Out & About …

… on the North York Moors, or wherever I happen to be.

Month: April 2019

  • Great Ayton from Cliff Rigg

    Great Ayton from Cliff Rigg

    An early wander with the dog up Cliff Rigg. Fog creeping up from the Tees Valley, its duvet not quite reaching the village. In an hour’s time, there’ll be sufficient heat in the sun for it to dissipate. Open Space Web-Map builder Code

  • Upper Farndale

    Upper Farndale

    Perhaps the most peaceful of the North York Moors dales. That is after the short daffodil season is over and even then this high up the dale is rarely visited. It could all have been so different if the Kingston upon Hull Corporation had had its way. It brought 2,000 hectares of upper Farndale in…

  • Bluebells, Newton Wood

    Bluebells, Newton Wood

    It’s that time of the year, the bluebells of Newton Wood. They seem a bit early, it was 10 May last year when I posted my photo. A dull morning with a touch of drizzle but clouds beginning to clear after lunch. Open Space Web-Map builder Code

  • Wood Field, Great Ayton

    Wood Field, Great Ayton

    In the early 17th-century, agriculture in Great Ayton followed the ancient open-field system where the cultivated land of the parish was divided into many long narrow furlongs and sub-divided again into strips. This was all manorial land and those villagers who were tenants or serfs farmed several dozen of these unfenced strips scattered throughout the…

  • Huntcliff, Saltburn

    Huntcliff, Saltburn

    A dramatic farewell for Cleveland Way walkers as they begin their descent into Saltburn and turn west inland. Huntcliff rises 110 metres above the North Sea. Ironstone and sandstone strata form the upper shear cliff with softer mudstones lower down, all laid down in the Jurassic geological time period. The cliffs are losing a constant…

  • Shed skin of an adder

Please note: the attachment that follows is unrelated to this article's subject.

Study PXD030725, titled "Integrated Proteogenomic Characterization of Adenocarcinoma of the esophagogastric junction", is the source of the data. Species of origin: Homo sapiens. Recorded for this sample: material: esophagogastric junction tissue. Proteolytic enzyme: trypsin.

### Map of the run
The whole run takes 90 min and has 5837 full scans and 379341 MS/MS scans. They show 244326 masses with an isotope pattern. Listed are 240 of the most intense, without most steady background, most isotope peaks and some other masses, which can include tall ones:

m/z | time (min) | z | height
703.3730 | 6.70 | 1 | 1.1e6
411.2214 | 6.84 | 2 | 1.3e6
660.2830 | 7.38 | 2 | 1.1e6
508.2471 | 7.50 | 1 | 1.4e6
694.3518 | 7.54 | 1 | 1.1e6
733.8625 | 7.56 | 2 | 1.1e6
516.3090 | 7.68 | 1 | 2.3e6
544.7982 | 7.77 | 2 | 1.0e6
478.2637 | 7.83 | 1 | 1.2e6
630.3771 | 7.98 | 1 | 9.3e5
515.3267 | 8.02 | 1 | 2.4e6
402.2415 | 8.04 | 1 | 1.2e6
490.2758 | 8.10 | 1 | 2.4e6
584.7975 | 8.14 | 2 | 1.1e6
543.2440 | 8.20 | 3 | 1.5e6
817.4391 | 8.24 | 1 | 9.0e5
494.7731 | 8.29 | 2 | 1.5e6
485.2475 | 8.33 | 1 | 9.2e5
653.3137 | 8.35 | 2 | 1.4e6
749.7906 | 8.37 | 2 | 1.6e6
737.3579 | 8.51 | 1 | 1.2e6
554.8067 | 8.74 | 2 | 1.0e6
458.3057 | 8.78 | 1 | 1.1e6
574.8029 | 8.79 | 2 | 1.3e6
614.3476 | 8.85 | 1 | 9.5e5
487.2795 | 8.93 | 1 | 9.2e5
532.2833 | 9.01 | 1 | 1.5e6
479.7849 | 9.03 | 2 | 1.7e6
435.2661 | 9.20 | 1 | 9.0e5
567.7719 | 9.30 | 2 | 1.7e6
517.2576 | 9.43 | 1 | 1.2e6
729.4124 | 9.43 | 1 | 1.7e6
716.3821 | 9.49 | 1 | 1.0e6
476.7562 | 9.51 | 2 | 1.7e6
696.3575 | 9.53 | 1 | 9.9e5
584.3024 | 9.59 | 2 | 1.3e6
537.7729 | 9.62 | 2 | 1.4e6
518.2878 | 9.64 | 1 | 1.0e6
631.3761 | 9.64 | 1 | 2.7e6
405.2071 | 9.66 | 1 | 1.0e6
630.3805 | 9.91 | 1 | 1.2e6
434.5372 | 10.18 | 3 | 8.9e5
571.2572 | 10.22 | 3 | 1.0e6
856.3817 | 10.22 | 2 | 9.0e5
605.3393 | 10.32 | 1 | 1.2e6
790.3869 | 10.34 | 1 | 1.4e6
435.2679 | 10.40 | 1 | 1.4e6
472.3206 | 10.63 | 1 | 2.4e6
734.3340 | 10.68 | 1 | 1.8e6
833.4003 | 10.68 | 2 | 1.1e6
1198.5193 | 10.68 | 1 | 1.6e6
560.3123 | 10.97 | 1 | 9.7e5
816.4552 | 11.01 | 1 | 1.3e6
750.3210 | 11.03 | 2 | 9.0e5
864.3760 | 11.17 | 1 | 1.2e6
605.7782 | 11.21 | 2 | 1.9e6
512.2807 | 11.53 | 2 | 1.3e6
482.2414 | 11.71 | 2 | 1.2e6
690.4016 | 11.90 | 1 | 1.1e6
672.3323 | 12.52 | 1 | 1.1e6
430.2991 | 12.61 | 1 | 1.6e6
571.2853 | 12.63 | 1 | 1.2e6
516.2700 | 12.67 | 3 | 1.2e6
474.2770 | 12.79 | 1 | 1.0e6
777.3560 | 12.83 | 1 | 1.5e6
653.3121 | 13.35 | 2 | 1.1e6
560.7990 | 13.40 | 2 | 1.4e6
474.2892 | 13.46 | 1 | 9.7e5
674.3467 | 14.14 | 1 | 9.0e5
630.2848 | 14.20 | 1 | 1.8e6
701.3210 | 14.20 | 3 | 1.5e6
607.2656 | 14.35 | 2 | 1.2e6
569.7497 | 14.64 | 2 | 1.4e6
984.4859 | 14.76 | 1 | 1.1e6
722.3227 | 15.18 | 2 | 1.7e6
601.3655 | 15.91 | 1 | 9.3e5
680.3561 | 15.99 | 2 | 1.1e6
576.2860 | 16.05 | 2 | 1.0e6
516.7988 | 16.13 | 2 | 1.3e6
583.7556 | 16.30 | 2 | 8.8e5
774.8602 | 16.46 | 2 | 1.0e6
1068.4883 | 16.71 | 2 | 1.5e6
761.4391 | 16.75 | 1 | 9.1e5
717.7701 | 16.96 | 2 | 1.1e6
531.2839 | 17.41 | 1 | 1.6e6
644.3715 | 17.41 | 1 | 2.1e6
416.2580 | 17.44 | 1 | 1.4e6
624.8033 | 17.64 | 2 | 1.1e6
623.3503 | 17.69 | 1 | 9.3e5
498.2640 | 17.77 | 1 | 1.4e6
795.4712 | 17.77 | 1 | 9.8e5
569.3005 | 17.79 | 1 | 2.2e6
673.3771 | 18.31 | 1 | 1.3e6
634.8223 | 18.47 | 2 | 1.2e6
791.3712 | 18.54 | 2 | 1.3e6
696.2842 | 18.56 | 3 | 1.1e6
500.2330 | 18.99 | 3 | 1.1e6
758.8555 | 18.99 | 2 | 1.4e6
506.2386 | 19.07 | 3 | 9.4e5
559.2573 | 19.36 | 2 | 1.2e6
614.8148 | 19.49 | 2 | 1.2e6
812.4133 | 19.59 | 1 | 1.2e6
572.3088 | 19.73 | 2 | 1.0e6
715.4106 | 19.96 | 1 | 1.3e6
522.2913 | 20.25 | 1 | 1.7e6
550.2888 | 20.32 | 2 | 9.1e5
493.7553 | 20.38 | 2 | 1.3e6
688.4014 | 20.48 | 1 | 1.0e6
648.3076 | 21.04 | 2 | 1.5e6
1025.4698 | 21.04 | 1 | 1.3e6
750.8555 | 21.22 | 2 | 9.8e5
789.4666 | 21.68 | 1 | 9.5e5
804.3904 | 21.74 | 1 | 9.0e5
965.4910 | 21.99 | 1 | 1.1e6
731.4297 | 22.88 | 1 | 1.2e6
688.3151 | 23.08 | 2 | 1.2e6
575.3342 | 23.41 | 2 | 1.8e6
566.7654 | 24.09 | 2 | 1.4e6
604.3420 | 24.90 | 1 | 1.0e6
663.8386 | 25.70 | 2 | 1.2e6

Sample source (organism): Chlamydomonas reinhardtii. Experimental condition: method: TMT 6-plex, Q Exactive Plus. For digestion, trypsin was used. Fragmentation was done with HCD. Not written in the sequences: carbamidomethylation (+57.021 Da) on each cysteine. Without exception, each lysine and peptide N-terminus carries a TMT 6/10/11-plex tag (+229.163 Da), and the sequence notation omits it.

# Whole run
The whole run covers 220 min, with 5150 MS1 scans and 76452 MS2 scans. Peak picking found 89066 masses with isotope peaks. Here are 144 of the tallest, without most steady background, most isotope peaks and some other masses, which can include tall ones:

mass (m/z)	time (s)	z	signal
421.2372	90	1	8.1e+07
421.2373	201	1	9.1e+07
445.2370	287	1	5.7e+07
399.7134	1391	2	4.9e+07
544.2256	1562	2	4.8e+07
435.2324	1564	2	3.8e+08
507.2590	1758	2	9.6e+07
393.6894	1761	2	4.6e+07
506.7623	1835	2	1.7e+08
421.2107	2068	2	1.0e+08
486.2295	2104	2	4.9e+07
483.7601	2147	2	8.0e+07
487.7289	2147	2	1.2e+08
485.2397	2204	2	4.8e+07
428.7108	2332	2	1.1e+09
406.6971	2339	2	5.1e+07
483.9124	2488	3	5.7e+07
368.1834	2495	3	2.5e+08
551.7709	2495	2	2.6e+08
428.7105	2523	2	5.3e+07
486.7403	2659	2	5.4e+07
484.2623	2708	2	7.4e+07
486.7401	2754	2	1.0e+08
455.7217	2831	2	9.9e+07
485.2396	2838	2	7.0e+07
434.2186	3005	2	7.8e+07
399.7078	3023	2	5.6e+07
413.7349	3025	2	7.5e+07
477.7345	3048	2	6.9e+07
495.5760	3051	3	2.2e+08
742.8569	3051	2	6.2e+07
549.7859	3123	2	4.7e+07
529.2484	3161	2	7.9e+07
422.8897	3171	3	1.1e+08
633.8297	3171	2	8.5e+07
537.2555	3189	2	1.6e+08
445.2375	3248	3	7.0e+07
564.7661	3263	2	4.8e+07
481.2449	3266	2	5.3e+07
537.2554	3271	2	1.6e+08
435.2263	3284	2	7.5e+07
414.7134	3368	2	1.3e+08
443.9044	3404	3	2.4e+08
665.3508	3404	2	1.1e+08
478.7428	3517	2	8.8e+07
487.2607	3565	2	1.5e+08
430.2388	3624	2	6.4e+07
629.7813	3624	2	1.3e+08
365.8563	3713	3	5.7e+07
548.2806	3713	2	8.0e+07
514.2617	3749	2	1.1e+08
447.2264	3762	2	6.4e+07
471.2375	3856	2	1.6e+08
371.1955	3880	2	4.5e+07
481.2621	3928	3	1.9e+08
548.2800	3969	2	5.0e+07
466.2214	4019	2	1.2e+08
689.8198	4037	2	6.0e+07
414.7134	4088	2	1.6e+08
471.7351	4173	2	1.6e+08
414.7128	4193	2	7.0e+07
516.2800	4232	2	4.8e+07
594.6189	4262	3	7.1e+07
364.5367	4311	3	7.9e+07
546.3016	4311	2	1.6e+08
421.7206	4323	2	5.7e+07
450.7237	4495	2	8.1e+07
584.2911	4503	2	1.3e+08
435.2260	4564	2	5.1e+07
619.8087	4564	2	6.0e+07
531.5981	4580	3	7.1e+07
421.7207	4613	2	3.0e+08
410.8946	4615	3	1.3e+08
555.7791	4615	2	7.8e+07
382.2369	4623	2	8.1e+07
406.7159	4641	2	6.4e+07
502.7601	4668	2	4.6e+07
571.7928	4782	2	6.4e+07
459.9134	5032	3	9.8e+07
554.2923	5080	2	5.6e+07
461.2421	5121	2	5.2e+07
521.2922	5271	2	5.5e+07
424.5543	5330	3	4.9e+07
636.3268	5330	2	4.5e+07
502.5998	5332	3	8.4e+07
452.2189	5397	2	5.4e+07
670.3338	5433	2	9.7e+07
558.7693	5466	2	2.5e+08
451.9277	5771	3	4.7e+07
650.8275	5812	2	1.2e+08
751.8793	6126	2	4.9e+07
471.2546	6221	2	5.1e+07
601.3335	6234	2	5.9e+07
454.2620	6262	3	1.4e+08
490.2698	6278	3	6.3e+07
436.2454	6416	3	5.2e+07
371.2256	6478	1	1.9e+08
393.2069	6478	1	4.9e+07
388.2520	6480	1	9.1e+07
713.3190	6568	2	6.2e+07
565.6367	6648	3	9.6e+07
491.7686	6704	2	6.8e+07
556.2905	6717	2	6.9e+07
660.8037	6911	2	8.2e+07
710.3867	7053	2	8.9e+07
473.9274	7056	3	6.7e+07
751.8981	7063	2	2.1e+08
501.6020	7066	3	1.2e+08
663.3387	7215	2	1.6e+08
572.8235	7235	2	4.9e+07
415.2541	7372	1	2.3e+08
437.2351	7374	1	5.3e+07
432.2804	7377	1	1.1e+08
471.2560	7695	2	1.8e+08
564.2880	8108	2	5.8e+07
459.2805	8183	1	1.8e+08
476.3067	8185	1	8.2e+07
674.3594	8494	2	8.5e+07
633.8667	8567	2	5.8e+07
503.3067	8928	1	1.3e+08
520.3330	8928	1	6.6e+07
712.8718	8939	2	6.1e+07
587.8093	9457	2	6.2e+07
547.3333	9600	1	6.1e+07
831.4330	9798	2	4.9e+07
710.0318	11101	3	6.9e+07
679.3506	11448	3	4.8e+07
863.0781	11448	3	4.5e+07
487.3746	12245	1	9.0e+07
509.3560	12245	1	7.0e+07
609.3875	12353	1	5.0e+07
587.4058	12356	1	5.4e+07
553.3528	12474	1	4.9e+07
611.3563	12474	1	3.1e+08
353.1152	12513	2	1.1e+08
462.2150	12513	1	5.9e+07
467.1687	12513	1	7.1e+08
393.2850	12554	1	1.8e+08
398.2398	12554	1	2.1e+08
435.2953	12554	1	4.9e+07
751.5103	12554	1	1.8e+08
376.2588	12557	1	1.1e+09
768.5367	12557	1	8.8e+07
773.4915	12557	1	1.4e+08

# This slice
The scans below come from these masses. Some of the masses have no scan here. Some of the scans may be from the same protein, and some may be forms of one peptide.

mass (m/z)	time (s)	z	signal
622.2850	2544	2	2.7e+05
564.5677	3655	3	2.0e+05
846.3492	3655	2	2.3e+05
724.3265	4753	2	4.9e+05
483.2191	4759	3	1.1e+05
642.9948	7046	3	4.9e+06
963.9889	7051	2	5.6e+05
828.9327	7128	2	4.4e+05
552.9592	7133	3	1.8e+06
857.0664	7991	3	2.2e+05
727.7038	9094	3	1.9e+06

Shed skin of an adder

    On Bridestones Moor near Dalby Forest. Find of the day a sloughed or shed skin of an adder, a process which snakes regularly need to do. Such a find would have once been of some value as it was believed that it had healing powers. Cast off snake skins were once used by labourers as…

  • Mark’s-e’en watch

    Mark’s-e’en watch

    A warm, beautiful morning but very hazy, not conducive at all for distant landscape photographs. All the colours end up being washed out. It must be all this Sarahan sand. Tomorrow, April 25, is the feast day of St. Mark the Evangelist which makes today St Mark’s Eve when it was the custom to sit…

  • Nether Silton

    Nether Silton

    Some recent felling in Silton Wood on the western flanks of the Hambleton Hills has opened up this view from Crabtree Bank. Hunter’s Hill Farm and the pasture fields of Nether Silton, with Kepwick beyond. The last of the light before the sun sank too low and the remaining blue skies clouded over. Open Space…

  • Cliff Rigg and Roseberry

    Cliff Rigg and Roseberry

    A view from Ayton Bank. On the right, Roseberry Topping, “Cleveland’s Matterhorn”, a glacial outlier, the remains of a spur of the moors eroded away by the last ice advance from the north-west as the ice, hundreds of metres thick, met the bulk of the high moors. Cliff Rigg, on the left, has a slightly…

  • Rivelindale


    A Public Footpath is mapped between Percy Cross and Highcliffe Farm crossing the vast bog of Sleddale Slack or Rivelindale as referred to in old documents. It is a little used path but there has been some recent cutting of the heather at the Percy Cross end. Across the bog, however, no such luxury, a…